Kroger, other grocers take on generic drug industry with price-fixing suit

Kroger and other grocery companies have sued generic drugmakers for alleged collusion on pricing. (Pixabay)

Generic drug makers are already staring down price-fixing probes and government allegations of collusion. Now, Kroger and other grocery chains are getting involved, suing Mylan, Teva, Endo and many other companies for an "overarching conspiracy" to artificially inflate prices on certain drugs. 

The plaintiffs, which all have pharmacy operations, allege in a 241-page lawsuit (PDF) filed last week that the drug companies met at industry meetings, communicated digitally and more to reach collusive agreements, raise prices and divide up the market to help one another. 

The suit cites pricing on 30 drugs but said others could be added after discovery. In pointing to large price hikes on certain products by multiple companies—at around the same time—the grocers say the pricing dynamics are "so unusual and extraordinary as to demonstrate the existence of a conspiracy." 

Teva declined to comment on the lawsuit and Endo said it doesn't comment on pending litigation.

"That said, Endo is committed to providing top-quality products that improve patients’ lives, and in doing so, we take our legal obligations—including those relating to product pricing—very seriously," an Endo spokesperson added. "As such, we plan to vigorously defend the company against these claims."

Kroger is joined in the suit by Albertsons and the H.E. Butt Grocery Company, all of which own stores with on-site pharmacies that sell generic drugs. The plaintiffs say they were hurt by the alleged collusion and are suing for damages and a permanent injunction. They say the effect of the collusion continues today.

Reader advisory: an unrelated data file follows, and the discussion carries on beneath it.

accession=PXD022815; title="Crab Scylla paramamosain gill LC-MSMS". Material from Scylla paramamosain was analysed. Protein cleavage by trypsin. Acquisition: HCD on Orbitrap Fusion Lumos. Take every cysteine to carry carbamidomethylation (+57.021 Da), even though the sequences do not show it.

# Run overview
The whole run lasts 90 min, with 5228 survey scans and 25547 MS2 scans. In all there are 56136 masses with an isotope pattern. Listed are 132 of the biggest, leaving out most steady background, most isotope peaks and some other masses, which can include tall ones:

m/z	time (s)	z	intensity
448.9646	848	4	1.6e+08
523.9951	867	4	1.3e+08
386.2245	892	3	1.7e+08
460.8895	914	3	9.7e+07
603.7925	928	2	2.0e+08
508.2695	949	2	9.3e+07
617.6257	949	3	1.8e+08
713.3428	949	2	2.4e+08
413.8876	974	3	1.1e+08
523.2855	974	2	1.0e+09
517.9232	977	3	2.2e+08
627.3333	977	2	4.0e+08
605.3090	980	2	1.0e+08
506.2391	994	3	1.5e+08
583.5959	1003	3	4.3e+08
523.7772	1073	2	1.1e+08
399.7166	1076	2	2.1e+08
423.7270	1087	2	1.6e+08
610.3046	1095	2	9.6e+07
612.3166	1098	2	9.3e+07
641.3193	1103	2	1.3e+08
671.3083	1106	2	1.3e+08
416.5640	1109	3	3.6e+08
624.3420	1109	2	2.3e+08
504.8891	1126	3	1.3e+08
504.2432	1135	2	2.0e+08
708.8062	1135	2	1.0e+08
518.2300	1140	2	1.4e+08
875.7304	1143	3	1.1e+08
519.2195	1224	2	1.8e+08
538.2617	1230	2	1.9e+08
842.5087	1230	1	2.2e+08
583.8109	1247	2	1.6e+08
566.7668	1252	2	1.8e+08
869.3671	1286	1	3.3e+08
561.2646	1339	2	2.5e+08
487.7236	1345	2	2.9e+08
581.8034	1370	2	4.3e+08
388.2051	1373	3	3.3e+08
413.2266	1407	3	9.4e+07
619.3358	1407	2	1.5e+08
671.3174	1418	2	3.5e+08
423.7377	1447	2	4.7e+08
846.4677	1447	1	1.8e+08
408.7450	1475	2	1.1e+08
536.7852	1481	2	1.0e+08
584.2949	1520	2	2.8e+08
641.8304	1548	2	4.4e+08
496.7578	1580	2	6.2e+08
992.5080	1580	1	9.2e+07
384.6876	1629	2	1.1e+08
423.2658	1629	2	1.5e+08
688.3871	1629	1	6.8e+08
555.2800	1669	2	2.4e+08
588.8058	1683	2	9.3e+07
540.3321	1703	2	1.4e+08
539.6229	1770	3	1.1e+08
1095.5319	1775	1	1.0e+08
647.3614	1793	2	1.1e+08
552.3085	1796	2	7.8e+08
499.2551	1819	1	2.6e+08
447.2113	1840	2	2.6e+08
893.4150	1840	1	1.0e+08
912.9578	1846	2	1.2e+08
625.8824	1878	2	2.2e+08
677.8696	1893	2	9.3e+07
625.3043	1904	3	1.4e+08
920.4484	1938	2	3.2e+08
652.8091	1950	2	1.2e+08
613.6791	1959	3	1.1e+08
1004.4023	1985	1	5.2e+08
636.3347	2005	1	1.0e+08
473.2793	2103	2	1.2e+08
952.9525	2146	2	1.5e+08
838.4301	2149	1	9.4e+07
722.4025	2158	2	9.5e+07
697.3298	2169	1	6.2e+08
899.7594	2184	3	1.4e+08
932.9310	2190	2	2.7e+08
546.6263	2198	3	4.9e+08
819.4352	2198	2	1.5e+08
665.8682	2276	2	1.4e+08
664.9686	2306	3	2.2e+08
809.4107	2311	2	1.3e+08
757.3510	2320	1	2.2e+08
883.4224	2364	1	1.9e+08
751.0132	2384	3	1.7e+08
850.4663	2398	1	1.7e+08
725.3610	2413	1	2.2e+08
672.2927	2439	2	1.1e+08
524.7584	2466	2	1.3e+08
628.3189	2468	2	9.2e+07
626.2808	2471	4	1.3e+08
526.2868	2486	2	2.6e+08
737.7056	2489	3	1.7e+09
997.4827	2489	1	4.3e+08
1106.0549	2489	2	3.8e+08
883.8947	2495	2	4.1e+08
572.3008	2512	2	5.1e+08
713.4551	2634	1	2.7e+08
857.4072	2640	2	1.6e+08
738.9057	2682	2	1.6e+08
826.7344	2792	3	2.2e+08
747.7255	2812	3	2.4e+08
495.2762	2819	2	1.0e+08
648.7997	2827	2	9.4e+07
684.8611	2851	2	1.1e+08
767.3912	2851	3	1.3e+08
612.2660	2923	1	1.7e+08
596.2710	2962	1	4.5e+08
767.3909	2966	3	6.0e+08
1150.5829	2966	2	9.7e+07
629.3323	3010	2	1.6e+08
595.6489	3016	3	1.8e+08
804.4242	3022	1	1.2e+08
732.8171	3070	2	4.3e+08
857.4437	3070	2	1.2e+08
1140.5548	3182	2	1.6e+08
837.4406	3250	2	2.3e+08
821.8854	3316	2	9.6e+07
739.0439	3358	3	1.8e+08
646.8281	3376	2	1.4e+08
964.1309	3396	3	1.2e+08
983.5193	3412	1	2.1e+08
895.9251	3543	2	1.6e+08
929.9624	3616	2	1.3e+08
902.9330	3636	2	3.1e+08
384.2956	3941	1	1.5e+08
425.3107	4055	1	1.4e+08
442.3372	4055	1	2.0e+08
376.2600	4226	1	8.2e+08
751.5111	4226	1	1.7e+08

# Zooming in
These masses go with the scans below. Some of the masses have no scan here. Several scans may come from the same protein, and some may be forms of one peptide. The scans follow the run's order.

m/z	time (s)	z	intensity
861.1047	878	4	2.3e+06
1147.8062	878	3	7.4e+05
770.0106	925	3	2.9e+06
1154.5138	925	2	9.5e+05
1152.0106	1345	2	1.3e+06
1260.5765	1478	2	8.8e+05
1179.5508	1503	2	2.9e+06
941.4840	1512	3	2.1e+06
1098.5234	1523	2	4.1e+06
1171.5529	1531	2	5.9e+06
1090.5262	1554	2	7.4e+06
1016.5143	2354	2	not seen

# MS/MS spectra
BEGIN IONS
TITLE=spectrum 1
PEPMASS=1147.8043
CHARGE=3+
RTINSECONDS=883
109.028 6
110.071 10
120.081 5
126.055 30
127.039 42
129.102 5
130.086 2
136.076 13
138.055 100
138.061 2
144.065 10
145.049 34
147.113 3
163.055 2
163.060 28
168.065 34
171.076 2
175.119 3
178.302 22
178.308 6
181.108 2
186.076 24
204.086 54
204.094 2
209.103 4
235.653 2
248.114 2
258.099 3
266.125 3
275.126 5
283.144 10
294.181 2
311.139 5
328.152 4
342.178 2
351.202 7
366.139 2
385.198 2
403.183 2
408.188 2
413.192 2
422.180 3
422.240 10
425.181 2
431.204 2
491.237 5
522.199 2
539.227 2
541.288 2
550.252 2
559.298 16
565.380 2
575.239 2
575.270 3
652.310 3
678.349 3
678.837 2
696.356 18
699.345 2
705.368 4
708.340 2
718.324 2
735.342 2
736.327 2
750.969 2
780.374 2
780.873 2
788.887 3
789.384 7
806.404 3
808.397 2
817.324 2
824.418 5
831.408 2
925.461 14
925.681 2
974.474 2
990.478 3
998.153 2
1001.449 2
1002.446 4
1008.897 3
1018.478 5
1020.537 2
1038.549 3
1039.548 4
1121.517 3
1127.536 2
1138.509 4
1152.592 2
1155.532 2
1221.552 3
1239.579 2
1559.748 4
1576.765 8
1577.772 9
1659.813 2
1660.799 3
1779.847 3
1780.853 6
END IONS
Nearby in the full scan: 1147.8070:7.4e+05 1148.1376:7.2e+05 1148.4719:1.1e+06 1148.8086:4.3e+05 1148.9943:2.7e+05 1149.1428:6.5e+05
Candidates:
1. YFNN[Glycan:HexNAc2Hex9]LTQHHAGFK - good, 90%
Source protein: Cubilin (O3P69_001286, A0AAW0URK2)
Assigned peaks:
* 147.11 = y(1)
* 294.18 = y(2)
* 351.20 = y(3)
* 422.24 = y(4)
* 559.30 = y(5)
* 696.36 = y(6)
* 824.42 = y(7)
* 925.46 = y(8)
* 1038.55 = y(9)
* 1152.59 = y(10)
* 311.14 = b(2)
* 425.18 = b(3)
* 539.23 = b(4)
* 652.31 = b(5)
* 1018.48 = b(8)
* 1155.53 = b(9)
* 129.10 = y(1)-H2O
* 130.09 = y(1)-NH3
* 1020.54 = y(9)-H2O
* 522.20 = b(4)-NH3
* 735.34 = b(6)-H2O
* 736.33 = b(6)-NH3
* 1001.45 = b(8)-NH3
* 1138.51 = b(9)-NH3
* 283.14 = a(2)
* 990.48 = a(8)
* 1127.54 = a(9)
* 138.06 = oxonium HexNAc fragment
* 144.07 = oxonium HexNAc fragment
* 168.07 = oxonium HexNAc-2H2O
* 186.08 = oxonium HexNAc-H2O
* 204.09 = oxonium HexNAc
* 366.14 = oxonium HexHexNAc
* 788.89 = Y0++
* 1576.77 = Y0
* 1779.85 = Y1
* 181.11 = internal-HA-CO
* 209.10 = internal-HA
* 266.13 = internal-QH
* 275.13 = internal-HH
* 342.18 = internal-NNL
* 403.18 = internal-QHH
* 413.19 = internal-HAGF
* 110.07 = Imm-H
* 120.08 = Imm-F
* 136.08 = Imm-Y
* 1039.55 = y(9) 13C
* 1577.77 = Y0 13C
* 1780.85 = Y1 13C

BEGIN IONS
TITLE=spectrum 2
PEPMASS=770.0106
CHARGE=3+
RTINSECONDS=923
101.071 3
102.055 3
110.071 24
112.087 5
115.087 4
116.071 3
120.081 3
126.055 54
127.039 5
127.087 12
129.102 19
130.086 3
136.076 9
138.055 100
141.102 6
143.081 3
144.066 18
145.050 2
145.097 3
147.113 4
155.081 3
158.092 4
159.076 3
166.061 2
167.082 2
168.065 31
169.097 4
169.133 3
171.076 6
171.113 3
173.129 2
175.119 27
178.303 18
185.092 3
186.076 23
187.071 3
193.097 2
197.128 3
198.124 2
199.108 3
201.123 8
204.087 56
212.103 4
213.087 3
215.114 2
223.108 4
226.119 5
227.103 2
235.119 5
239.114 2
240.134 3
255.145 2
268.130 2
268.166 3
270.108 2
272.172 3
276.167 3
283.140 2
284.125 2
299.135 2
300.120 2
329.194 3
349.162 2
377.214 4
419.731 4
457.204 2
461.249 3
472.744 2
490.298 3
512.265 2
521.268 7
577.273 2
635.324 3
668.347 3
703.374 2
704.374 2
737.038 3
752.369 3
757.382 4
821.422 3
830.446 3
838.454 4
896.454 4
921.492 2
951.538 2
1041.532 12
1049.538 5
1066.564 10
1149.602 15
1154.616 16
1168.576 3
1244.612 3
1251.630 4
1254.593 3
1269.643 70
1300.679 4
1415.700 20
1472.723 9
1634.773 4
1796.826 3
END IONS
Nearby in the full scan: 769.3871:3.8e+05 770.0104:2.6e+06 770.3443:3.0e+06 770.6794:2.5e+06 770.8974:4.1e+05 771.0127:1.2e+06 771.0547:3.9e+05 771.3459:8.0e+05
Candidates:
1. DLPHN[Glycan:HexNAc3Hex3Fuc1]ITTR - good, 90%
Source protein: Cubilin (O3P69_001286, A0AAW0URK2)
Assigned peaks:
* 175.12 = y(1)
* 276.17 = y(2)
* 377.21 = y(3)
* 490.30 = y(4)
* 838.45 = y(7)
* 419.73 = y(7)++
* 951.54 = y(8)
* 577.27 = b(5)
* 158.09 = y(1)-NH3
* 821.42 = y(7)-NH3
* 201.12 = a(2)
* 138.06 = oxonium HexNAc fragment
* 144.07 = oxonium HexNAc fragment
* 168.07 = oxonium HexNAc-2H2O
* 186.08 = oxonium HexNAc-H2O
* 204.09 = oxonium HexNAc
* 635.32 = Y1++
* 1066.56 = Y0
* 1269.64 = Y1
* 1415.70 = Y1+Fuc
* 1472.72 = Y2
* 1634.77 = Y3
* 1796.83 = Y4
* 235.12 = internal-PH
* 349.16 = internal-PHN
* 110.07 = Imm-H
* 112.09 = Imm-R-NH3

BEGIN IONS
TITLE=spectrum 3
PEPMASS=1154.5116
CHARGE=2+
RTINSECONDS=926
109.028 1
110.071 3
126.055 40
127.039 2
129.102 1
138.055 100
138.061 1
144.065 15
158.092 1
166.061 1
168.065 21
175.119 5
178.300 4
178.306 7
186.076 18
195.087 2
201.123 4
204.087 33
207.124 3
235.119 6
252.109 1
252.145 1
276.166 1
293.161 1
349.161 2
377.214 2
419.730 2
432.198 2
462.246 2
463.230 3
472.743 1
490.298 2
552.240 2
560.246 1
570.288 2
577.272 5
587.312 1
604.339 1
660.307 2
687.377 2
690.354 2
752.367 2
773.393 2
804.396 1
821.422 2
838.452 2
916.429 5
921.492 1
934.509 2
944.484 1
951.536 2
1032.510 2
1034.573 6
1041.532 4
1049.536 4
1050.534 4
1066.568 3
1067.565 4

Generic drug industry executives kept in touch about pricing through an "almost constant stream" of industry trade events, golf outings, dinners and more, according to the lawsuit. Some executives had extensive contacts at rival drugmakers, the plaintiffs added. 

For instance, Teva senior sales executives had more than 1,500 contacts at Actavis, Apotex, Ascend, Aurobindo, Citron, Dr. Reddy's, Glenmark, Heritage, Lannett, Mayne Pharma, Par Pharmaceuticals, Sandoz, Sun Pharma and Zydus, according to the lawsuit. Heritage Pharma leadership had more than 500 contacts around the industry, according to telephone records cited in the court filing.  

"Collusion is the only plausible inference to draw from the extremely high number of competitors’ contacts revealed by defendants’ phone records," the suit suggests.

Further, the suit argues, the fact that former Heritage Pharma executives entered a plea agreement with federal prosecutors last year establishes "that a conspiracy did exist." Former Heritage CEO Jeffrey Glazer and former president Jason Malek entered their respective deals in exchange for assisting with the ongoing government probe. Their sentencing is set for March, according to the lawsuit. 

In addition to industry meetings and phone records, the lawsuit also says many of the companies are near each other in New York City or surrounding areas, "giving them easier and more frequent opportunities to meet and collude." 

In January 2014, for example, "at least 13 high-ranking male executives, including CEOs, presidents, and senior vice presidents of various generic drug manufacturers" met at a New Jersey steakhouse, according to the grocery chains. Female employees sometimes met for "Girls' Night Out" or "Women in the Industry" gatherings, according to the suit, during which they "discussed competitively sensitive information." 

The filing is the latest salvo in a multiyear generic drug price-fixing probe that's resulted in a lawsuit by attorneys general from 46 states against Mylan President Rajiv Malik, Emcure CEO Satish Mehta and 18 drug companies. The states alleged price fixing on 15 drugs, buts said the scheme could be much larger.

Kroger and its co-plaintiffs cite allegations from that lawsuit in their own filing. 

Additionally, the Justice Department has an ongoing investigation that could yield a civil lawsuit, Assistant Attorney General for the antitrust division Makan Delrahim said recently at George Mason University, according to Bloomberg.

Editor's note: This story was updated with a statement from Endo and to reflect that Teva declined to comment.